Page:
[0018] FIG. 9 plots the speed of the bisector (dashed line) and the angle between the shafts (continuous line) versus time, of an embodiment with one REM.












[0019] FIG. 10 plots the speed of shaft 1 relative to the bisector (continuous line) and speed of shaft 2 relative to the bisector (dashed line) versus time of an embodiment with one REM












[0020] FIG. 11 plots the speed of the bisector (dashed line), and the angle between the shafts (continuous line) versus time of an embodiment with two REMs












[0021] FIG. 12 plots the speed of shaft 1 relative to the bisector (continuous line) and speed of shaft 2 relative to the bisector (dashed line) versus time of an embodiment with two REMs.













DESCRIPTION OF EMBODIMENTS

[0022] General forms of a rotary vane engine with one and two reversible electrical machines are depicted in FIG. 1 and FIG. 2, wherein two vanes are attached to the first and second shaft of the engine in such a way so that vanes of shaft 1 alternate with vanes of shaft 2. As the angle between the shafts changes, the volume of the chambers between the vanes also changes. FIG. 1 depicts a rotary vane engine with a REM 10 attached to shaft 2, and a flywheel 2 attached to shaft 1. FIG. 2 depicts a rotary vane engine with two REMs, 2 and 10 attached to shaft 1 and shaft 2 respectively.

[0023] In both FIG. 1 and FIG. 2, vanes are enclosed within a cylindrical casing 4, which has an opening for the intake of gases 5 and a second opening (not shown) for the exhaust of gases on the other side of the casing. On the side of the cylindrical casing 4 there is a device for ignition 6 which can either be a spark plug or an injection nozzle that sprays fuel into the hot air which is at a sufficiently high temperature for ignition to occur. Position sensors 1 and 11 are fixed to the shafts 1 and 2 respectively and are used to inform the computing device of the positions of the shafts. The electronic commutator controls electrical currents in REM 10 FIG. 1, and REM 2 and REM 10 in FIG. 2. The computing device controls the electronic commutator. The stators of REM 10 in FIG. 1 and REMs 2 and 10 in FIG. 2 and the cylindrical casing 4 are fixed to a common stationary base (not shown). The energy storage serves as a buffer for temporary storage of electrical energy for powering the REM(s), and for offering continuous energy flow to the electrical load. The electrical load is consumer of all energy produced by the REM(s) during their continuous, uniform operation.

[0024] FIG. 3 depicts an example embodiment of the main unit of the simplest version of a rotary vane engine containing four identical vanes, with pairs of vanes attached to each shaft. θ is angular size of a vane, d is the width of a vane, R1 is the radius of shafts, and R2 is the radius of vanes.

[0025] FIG. 4, FIG. 5, FIG. 6, FIG. 7 and FIG. 8 depict five consecutive positions of the vanes over two strokes. We use these figures to briefly summarize the coordinated rotation of vanes to execute the  strokes of the internal combustion cycle. The vanes create between them chambers of variable volume: c1, c2, c3, and c4. The origin of the coordinate of the shafts is the horizontal ray directed to the right, labeled k0 in figures 4 to 8. The coordinate of shaft 1, k1, is measured as the angle between the surface of the vane attached to shaft 1 which bounds chamber c1 and ray k0. Similarly, the coordinate of shaft 2, k2, is measured as the angle between the surface of the vane attached to shaft 2 which bounds chamber c1 and ray k0.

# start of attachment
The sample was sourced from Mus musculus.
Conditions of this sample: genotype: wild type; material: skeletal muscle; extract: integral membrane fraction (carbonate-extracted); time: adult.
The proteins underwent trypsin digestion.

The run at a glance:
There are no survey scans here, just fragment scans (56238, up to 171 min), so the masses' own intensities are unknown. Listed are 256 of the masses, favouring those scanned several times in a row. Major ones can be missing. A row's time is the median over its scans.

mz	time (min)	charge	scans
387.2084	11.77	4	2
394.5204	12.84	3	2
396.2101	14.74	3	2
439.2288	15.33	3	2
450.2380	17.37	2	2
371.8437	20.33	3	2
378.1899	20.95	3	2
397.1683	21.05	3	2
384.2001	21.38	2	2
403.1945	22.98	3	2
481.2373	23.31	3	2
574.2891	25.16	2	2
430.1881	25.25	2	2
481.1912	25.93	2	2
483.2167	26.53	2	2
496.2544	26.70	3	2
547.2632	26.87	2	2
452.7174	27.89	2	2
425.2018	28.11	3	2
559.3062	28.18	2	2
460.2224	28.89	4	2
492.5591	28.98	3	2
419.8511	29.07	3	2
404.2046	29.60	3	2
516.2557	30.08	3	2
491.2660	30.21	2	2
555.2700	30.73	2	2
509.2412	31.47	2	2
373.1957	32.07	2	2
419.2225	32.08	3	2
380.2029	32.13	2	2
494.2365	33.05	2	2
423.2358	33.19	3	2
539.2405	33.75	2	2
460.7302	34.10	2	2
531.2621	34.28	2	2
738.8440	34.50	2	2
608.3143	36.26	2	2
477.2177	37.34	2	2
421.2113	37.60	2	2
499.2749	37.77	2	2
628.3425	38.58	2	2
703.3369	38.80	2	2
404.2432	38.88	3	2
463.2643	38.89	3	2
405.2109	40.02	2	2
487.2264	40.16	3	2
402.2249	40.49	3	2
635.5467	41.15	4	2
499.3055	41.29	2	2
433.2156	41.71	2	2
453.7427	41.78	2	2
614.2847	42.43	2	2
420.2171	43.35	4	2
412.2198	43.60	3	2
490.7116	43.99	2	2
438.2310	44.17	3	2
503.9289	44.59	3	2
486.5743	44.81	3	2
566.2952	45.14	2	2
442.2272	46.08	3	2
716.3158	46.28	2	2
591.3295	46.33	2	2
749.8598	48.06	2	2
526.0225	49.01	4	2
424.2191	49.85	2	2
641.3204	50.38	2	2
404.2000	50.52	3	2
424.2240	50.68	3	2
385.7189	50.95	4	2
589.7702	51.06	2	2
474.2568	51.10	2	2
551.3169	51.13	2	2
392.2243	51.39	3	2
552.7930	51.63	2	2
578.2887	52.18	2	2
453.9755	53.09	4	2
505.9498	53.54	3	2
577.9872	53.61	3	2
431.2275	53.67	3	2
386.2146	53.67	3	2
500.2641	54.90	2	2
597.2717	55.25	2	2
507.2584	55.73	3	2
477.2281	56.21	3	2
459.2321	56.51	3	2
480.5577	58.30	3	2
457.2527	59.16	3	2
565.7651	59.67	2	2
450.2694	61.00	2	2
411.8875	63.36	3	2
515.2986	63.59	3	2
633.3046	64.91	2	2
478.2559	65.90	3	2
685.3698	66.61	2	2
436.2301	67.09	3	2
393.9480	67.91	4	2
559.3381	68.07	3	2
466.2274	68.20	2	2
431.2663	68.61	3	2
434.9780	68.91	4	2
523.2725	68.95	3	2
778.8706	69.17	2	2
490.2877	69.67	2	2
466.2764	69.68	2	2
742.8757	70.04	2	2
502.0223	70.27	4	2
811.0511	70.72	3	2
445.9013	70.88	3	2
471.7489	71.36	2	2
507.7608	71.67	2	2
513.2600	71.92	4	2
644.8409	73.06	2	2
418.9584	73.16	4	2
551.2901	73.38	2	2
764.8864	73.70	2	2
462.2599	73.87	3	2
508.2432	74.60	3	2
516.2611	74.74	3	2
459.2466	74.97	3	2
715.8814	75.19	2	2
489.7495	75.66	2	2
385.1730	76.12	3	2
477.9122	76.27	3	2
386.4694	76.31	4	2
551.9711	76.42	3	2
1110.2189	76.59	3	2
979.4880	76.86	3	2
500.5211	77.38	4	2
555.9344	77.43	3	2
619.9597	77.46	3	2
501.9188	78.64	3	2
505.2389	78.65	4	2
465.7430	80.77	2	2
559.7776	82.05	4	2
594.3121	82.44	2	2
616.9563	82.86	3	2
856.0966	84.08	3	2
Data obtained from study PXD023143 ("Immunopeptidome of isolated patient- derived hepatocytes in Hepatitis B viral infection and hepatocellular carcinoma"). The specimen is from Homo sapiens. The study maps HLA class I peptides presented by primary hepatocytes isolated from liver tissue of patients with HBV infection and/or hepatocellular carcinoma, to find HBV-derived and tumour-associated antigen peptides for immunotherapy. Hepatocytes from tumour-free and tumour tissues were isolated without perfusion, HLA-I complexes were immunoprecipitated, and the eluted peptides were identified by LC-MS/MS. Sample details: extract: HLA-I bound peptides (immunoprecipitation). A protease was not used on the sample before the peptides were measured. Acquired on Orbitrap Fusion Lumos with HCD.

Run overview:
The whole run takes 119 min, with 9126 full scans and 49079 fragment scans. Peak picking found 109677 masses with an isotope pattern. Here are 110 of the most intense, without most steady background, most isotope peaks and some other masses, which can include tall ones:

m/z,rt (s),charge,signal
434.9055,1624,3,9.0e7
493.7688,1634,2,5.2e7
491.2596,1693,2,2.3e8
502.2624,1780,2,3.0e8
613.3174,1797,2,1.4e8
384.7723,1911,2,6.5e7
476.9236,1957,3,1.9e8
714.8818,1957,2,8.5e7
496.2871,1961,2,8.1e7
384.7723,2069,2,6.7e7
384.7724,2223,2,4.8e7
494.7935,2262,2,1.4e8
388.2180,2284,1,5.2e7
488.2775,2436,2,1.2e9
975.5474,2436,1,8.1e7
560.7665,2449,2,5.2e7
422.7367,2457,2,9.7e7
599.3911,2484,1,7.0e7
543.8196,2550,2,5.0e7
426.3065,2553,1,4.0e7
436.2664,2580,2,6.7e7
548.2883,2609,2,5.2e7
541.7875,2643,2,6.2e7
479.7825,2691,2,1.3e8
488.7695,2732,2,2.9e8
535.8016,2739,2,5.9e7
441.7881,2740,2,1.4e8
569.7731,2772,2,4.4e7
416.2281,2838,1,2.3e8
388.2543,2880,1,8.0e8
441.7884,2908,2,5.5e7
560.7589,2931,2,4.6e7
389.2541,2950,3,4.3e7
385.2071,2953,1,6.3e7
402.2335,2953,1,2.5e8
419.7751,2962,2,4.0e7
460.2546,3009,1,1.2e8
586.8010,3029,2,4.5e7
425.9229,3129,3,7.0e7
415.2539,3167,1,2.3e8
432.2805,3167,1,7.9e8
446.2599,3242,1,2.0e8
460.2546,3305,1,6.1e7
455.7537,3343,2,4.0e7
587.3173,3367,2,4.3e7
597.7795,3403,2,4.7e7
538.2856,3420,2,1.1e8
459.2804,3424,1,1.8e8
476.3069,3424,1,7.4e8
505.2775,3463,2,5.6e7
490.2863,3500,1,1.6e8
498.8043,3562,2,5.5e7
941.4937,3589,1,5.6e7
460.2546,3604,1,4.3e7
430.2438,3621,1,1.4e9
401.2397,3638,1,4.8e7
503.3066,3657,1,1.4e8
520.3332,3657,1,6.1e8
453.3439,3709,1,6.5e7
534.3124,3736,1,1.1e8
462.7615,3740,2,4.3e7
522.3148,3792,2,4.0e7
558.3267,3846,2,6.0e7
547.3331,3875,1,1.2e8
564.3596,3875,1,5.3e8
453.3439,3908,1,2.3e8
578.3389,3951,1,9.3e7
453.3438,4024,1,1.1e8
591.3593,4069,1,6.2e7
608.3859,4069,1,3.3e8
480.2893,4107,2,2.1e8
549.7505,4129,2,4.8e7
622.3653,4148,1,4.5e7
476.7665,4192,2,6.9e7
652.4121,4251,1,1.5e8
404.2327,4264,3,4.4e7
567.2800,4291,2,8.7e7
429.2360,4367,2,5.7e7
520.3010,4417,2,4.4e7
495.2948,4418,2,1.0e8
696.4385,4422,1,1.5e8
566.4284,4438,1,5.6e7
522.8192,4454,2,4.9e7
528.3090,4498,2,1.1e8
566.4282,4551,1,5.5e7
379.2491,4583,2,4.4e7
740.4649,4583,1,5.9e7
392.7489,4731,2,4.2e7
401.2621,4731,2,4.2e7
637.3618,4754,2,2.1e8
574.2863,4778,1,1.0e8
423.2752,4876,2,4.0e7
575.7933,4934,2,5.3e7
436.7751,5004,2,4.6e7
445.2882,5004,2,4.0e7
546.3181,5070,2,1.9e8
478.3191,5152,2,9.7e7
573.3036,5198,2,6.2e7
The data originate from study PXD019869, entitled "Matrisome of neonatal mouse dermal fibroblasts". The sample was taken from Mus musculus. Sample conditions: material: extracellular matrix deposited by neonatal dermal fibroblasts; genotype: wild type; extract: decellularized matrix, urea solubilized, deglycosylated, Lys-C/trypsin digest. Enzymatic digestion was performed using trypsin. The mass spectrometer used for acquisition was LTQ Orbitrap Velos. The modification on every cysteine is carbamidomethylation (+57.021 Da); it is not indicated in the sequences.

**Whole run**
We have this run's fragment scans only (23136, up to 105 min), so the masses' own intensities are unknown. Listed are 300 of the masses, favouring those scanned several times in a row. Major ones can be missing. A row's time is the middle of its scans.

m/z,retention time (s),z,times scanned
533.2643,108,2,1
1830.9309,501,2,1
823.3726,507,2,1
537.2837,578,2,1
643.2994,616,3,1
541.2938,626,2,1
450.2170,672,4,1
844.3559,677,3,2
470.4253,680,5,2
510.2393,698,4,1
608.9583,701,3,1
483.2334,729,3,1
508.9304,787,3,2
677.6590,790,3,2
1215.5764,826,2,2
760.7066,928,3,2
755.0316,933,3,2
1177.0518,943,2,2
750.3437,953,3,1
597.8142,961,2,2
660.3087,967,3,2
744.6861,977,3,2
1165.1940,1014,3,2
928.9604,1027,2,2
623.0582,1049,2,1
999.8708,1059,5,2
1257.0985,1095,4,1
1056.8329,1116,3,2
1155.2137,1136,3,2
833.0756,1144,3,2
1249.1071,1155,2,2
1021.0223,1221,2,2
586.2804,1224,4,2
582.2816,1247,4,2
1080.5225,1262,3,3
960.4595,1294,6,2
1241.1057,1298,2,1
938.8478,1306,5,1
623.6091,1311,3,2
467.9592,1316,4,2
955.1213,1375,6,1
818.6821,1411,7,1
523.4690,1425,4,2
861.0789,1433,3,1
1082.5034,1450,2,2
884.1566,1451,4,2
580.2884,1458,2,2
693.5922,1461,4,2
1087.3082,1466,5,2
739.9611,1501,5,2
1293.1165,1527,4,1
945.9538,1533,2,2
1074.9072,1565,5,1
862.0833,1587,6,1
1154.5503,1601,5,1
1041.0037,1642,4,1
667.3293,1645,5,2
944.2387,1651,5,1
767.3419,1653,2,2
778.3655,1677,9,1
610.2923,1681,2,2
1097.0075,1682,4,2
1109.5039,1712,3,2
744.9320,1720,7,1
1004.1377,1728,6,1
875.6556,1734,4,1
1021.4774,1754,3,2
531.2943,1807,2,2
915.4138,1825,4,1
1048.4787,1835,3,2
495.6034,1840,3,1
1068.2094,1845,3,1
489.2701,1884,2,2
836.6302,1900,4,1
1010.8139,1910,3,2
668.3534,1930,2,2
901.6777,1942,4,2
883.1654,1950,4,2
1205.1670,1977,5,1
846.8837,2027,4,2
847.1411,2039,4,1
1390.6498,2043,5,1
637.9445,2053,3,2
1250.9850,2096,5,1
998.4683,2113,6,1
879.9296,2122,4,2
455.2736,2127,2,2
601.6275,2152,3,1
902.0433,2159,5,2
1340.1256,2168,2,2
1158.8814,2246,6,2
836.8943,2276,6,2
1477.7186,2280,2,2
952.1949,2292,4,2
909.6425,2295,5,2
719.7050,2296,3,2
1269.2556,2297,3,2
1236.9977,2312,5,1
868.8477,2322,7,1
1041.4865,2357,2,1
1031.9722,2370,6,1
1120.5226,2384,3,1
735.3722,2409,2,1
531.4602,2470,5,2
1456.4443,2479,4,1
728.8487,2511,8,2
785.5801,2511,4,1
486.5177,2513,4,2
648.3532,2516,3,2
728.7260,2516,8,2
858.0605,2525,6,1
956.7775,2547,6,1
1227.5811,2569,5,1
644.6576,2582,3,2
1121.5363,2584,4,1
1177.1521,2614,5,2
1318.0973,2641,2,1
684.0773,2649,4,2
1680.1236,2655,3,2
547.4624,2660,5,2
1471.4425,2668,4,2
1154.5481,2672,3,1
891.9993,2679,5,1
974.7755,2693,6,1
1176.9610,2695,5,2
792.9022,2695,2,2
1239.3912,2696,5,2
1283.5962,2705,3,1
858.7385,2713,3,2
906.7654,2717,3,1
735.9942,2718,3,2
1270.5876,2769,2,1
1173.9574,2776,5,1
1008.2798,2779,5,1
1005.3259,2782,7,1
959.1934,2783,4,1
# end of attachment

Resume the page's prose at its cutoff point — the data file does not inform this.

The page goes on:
[0026] In FIG. 4 the angle between k1 (starting coordinate of shaft 1) and k0 is considered positive, as the direction from k0 to k1 is anti-clockwise, whereas the angle between k0 and k2 (starting coordinate of shaft 2) is negative. This coordinate choice for shafts is convenient because the difference in coordinates of the two shafts (k1 – k2) gives the angular size of the chamber c1. The bisector bs of the angle between the two shafts is a ray starting from the center of rotation marked by a circle on its end. The coordinate of the bisector is the arithmetic mean of the coordinates of the two shafts (k1 + k2)/2. The ignition device ig has a constant coordinate k0. Intake and exhaust openings are labeled as oin and oex respectively.

[0027] During the first stroke, from the instant of ignition of the fuel mixture in chamber c1, this chamber increases its volume as it performs the power stroke. Chamber c2 contracts compressing the fuel mixture as it performs the compression stroke. In chamber c3 the intake stroke is carried out, and in chamber c4 the exhaust stroke is carried out. In short, during the first stroke, chamber c1 is the power chamber, c2 is the compression chamber, c3 is the intake chamber, and c4 is the exhaust chamber. During this stroke, shaft 1 is leading, and shaft 2 is trailing.

[0028] Passing through an intermediate position shown in FIG. 5, at the end of the first stroke the vanes come to a position shown in FIG. 6. In this position chamber c1 has expanded to the angle φ2, shaft 1 has turned through an angle θ + φ2, shaft 2 has turned through an angle θ + φ1, and the bisector bs of the angle between the shafts has rotated through 90°.